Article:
If natural selection means that only the fittest individuals survive to pass their genes on to the next generation, then selfless behavior should not exist. Yet dolphins are known to support their injured brethren, and some species of monkeys will scream to warn others of danger, even though doing so makes them an easier target.
Biologists have a theory to explain such altruistic behavior: Animals will help one another if they have strong genetic ties, since doing so preserves genes they have in common. Known as Hamilton's rule of kin selection, the theory predicts that animals are prepared to make bigger sacrifices for close relatives — who share more genes — than for distant cousins.
But testing this theory in the real world would require careful observation of whole populations of animals over hundreds of generations, which would take more time than most scientists have. So Swiss researchers built a population of 1,600 virtual robots with hundreds of thousands of offspring that evolved over 500 generations.
The result: Groups of robots that were closely related acted more altruistically than groups that were made up of strangers. The stronger the genetic ties within the group, the more sacrifices the robots made.
Hamilton's rule "really seems to be a fundamental principle of a natural system," said Markus Waibel, a roboticist at the Federal Polytechnic School of Lausanne in Switzerland, who worked on the study published Tuesday by the journal PLoS Biology.
Waibel and his colleagues programmed the virtual robots with 33 "genes" that controlled their behavior. The robots were put into groups of eight and set loose to forage for food tokens. After a robot found and retrieved a token, it could decide whether to keep it or share the spoils with the other seven members of its group.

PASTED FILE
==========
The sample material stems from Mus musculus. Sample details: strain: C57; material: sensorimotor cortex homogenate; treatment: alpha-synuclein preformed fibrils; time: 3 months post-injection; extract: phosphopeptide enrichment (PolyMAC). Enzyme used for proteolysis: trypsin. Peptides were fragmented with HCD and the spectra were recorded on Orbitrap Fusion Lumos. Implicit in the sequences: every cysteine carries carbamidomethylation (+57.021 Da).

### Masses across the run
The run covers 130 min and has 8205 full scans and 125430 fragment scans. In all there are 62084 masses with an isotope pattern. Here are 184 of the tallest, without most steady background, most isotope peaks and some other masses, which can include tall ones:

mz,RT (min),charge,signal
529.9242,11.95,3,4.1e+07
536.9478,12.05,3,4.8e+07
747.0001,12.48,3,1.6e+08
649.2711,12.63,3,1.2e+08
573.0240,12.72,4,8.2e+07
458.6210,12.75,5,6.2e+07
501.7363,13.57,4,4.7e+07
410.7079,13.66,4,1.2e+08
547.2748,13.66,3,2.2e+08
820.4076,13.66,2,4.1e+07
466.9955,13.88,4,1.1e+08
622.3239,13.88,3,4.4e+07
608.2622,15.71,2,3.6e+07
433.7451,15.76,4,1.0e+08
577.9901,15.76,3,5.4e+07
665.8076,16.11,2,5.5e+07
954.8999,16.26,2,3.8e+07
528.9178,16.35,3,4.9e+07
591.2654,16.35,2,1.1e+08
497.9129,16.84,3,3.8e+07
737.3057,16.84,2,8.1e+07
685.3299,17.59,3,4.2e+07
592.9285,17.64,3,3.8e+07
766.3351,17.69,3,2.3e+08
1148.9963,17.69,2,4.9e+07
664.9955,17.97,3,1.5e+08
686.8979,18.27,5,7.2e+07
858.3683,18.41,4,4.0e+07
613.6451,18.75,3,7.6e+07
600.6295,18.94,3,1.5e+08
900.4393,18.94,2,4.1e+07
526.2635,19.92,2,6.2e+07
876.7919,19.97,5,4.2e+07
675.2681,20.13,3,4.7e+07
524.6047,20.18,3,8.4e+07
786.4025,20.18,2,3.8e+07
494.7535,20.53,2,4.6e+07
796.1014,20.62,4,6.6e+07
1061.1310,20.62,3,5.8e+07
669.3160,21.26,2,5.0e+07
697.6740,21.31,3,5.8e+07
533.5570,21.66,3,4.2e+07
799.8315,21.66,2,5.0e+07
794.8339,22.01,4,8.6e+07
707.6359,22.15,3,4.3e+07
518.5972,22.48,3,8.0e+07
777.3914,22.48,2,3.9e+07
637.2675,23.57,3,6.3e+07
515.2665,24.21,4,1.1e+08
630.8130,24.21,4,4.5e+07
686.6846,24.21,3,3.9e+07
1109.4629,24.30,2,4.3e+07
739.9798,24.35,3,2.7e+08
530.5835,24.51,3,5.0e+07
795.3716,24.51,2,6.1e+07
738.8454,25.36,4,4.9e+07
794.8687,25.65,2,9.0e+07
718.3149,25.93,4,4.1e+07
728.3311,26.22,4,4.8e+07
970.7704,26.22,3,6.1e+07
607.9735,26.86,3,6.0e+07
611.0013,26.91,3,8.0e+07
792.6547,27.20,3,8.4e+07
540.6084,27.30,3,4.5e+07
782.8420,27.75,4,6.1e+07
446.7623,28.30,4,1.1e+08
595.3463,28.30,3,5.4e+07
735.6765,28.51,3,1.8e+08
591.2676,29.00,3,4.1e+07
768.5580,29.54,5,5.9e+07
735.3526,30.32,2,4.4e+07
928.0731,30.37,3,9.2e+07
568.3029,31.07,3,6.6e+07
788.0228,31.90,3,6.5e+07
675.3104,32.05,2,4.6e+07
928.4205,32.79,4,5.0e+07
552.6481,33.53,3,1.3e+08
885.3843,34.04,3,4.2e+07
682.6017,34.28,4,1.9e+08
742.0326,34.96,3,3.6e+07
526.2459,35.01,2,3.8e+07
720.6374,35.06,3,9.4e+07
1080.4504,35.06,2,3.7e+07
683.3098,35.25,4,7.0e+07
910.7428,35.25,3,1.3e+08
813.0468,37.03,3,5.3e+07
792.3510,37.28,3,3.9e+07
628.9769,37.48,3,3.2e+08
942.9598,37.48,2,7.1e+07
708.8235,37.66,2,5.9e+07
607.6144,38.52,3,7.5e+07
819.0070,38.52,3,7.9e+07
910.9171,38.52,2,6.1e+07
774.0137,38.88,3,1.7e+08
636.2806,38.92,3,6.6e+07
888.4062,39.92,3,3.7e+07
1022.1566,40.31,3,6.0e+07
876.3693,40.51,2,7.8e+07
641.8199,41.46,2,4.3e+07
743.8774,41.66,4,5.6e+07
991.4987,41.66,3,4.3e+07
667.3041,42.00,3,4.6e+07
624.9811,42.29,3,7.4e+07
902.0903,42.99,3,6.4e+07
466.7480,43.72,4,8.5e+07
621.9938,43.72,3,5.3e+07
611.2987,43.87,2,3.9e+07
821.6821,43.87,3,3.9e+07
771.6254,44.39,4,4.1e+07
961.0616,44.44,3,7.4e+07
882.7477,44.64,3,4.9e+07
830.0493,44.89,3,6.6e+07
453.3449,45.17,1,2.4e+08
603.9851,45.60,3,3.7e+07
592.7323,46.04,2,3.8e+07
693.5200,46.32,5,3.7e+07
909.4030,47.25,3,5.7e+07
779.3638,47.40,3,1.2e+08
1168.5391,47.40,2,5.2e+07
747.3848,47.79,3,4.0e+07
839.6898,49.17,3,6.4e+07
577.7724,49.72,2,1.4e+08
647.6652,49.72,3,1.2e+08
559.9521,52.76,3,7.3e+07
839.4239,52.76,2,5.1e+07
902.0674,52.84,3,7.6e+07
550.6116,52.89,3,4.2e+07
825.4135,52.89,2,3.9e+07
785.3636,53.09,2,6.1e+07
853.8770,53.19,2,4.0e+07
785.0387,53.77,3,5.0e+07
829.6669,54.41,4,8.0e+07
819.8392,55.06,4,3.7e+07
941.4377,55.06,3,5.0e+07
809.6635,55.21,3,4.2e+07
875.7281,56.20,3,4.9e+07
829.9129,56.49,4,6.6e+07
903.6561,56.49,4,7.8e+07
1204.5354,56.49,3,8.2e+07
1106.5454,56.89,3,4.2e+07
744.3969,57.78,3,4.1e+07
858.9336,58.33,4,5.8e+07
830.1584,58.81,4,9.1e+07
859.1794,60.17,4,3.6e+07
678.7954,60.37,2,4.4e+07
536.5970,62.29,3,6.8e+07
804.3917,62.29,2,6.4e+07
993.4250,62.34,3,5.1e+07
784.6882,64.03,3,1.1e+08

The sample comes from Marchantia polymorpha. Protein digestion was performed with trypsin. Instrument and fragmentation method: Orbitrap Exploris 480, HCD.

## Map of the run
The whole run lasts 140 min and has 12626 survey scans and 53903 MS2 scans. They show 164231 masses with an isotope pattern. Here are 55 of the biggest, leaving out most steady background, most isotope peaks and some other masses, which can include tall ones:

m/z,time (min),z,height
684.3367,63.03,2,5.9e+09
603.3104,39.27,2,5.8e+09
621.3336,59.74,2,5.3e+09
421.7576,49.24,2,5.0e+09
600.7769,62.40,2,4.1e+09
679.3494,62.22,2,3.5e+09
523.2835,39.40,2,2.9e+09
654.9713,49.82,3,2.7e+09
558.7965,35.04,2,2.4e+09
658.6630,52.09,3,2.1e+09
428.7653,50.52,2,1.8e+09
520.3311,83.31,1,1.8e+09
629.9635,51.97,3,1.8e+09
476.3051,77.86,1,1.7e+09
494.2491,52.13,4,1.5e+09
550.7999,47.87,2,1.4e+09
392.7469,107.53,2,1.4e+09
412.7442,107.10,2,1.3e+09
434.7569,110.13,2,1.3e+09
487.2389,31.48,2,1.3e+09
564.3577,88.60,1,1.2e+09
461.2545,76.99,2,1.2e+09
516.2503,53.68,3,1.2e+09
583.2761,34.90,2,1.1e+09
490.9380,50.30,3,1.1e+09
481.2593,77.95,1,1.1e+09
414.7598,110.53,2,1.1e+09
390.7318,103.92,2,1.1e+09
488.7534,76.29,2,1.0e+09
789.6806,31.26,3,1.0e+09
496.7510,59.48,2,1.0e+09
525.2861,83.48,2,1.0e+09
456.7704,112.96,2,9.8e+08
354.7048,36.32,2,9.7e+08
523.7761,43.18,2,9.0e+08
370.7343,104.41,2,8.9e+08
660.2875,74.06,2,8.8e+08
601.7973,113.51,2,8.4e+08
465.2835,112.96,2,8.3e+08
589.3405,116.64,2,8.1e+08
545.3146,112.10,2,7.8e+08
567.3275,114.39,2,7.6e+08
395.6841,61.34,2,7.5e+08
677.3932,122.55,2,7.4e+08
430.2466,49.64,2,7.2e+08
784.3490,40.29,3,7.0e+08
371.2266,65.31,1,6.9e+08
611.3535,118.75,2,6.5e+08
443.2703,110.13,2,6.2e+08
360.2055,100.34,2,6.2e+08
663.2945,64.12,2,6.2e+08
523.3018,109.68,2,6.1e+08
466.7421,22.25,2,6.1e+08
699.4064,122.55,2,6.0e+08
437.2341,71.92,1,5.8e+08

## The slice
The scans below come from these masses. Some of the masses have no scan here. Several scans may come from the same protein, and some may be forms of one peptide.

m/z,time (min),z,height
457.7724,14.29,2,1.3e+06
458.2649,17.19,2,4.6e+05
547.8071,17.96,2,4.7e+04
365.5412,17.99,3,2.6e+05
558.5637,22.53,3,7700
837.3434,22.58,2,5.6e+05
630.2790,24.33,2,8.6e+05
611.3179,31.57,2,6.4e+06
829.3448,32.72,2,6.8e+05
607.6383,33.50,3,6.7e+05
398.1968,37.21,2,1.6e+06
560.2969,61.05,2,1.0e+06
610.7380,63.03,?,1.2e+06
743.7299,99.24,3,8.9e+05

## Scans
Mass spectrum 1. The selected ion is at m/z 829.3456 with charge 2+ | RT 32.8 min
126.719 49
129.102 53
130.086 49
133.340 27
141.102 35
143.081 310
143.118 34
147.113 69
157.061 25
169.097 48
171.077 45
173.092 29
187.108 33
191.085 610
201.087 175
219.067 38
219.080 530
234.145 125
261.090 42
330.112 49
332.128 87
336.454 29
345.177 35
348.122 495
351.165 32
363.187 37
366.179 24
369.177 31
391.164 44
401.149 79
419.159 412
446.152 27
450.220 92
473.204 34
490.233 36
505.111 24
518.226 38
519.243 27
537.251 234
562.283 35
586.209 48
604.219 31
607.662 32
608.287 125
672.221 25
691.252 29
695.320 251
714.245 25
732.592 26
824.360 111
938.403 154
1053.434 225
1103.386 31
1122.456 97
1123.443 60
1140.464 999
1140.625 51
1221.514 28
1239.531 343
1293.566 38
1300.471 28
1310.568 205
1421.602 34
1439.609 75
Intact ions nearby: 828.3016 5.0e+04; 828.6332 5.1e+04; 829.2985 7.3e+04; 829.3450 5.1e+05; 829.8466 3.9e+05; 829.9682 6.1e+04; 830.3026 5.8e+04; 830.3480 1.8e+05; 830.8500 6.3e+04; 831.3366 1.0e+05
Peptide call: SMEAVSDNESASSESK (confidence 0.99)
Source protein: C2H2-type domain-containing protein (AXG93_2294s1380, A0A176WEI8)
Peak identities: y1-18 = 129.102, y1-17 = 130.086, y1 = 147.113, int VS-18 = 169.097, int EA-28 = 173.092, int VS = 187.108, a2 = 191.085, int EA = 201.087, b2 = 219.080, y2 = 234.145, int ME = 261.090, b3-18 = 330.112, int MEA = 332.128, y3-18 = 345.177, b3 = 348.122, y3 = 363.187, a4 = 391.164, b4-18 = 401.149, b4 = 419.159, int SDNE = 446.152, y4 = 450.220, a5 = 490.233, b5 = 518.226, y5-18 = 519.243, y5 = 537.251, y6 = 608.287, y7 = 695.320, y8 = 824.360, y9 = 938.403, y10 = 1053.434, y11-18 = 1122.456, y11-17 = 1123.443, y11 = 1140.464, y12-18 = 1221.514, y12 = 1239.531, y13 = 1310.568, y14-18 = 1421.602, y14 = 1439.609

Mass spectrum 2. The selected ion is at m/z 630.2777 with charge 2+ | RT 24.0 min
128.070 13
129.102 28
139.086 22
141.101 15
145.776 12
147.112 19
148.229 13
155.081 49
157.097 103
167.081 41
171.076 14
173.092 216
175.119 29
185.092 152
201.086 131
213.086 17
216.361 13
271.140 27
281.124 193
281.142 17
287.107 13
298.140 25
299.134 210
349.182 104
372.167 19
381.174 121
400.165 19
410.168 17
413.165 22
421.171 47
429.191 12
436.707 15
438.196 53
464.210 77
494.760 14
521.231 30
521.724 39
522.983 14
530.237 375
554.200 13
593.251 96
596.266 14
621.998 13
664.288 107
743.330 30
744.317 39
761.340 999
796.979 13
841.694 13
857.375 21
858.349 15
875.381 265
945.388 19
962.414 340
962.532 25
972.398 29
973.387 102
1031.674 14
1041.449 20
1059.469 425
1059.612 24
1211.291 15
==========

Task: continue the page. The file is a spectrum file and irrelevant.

In some of the groups, all eight robots were exact clones that shared all 33 genes. In other groups, the robots shared about half of their genes, as if they were siblings. Some groups were made up of robots with no genetic relationship at all.
After each round of token-gathering, the researchers took the genetic code from the "fittest," or most successful, robots and recombined it with that of other successful robots to mimic sexual reproduction. Random mutations were sprinkled in to enhance realism.
The researchers found that Hamilton's rule did hold true. The robots' inclination toward altruism depended on the costs and benefits of selfless behavior. When the cost and benefits were roughly equivalent, the robots were about twice as likely to help their identical twins as they were to help their other siblings, and not at all likely to help complete genetic strangers.
But when the cost-to-benefit ratio was high — in other words, when it was too much of a pain to be nice — the robots would only help one another if they were identical twins. On the other hand, if it didn't hurt much to share some of their bounty, the robots would help one another even if they were distant relatives.
Waibel said he was surprised that the robots followed Hamilton's rule so closely, since the theory doesn't take into account certain complicating factors — such as the idea that one gene can affect many traits, as was the case with the robots' virtual genome.
Troy Day, a mathematical biologist at Canada's Queen's University in Kingston, Ontario, who wasn't involved in the study, said the simulated robots provided convincing data to support a genetic basis for altruistic behavior.
"It's a creative way to explore these things experimentally," he said.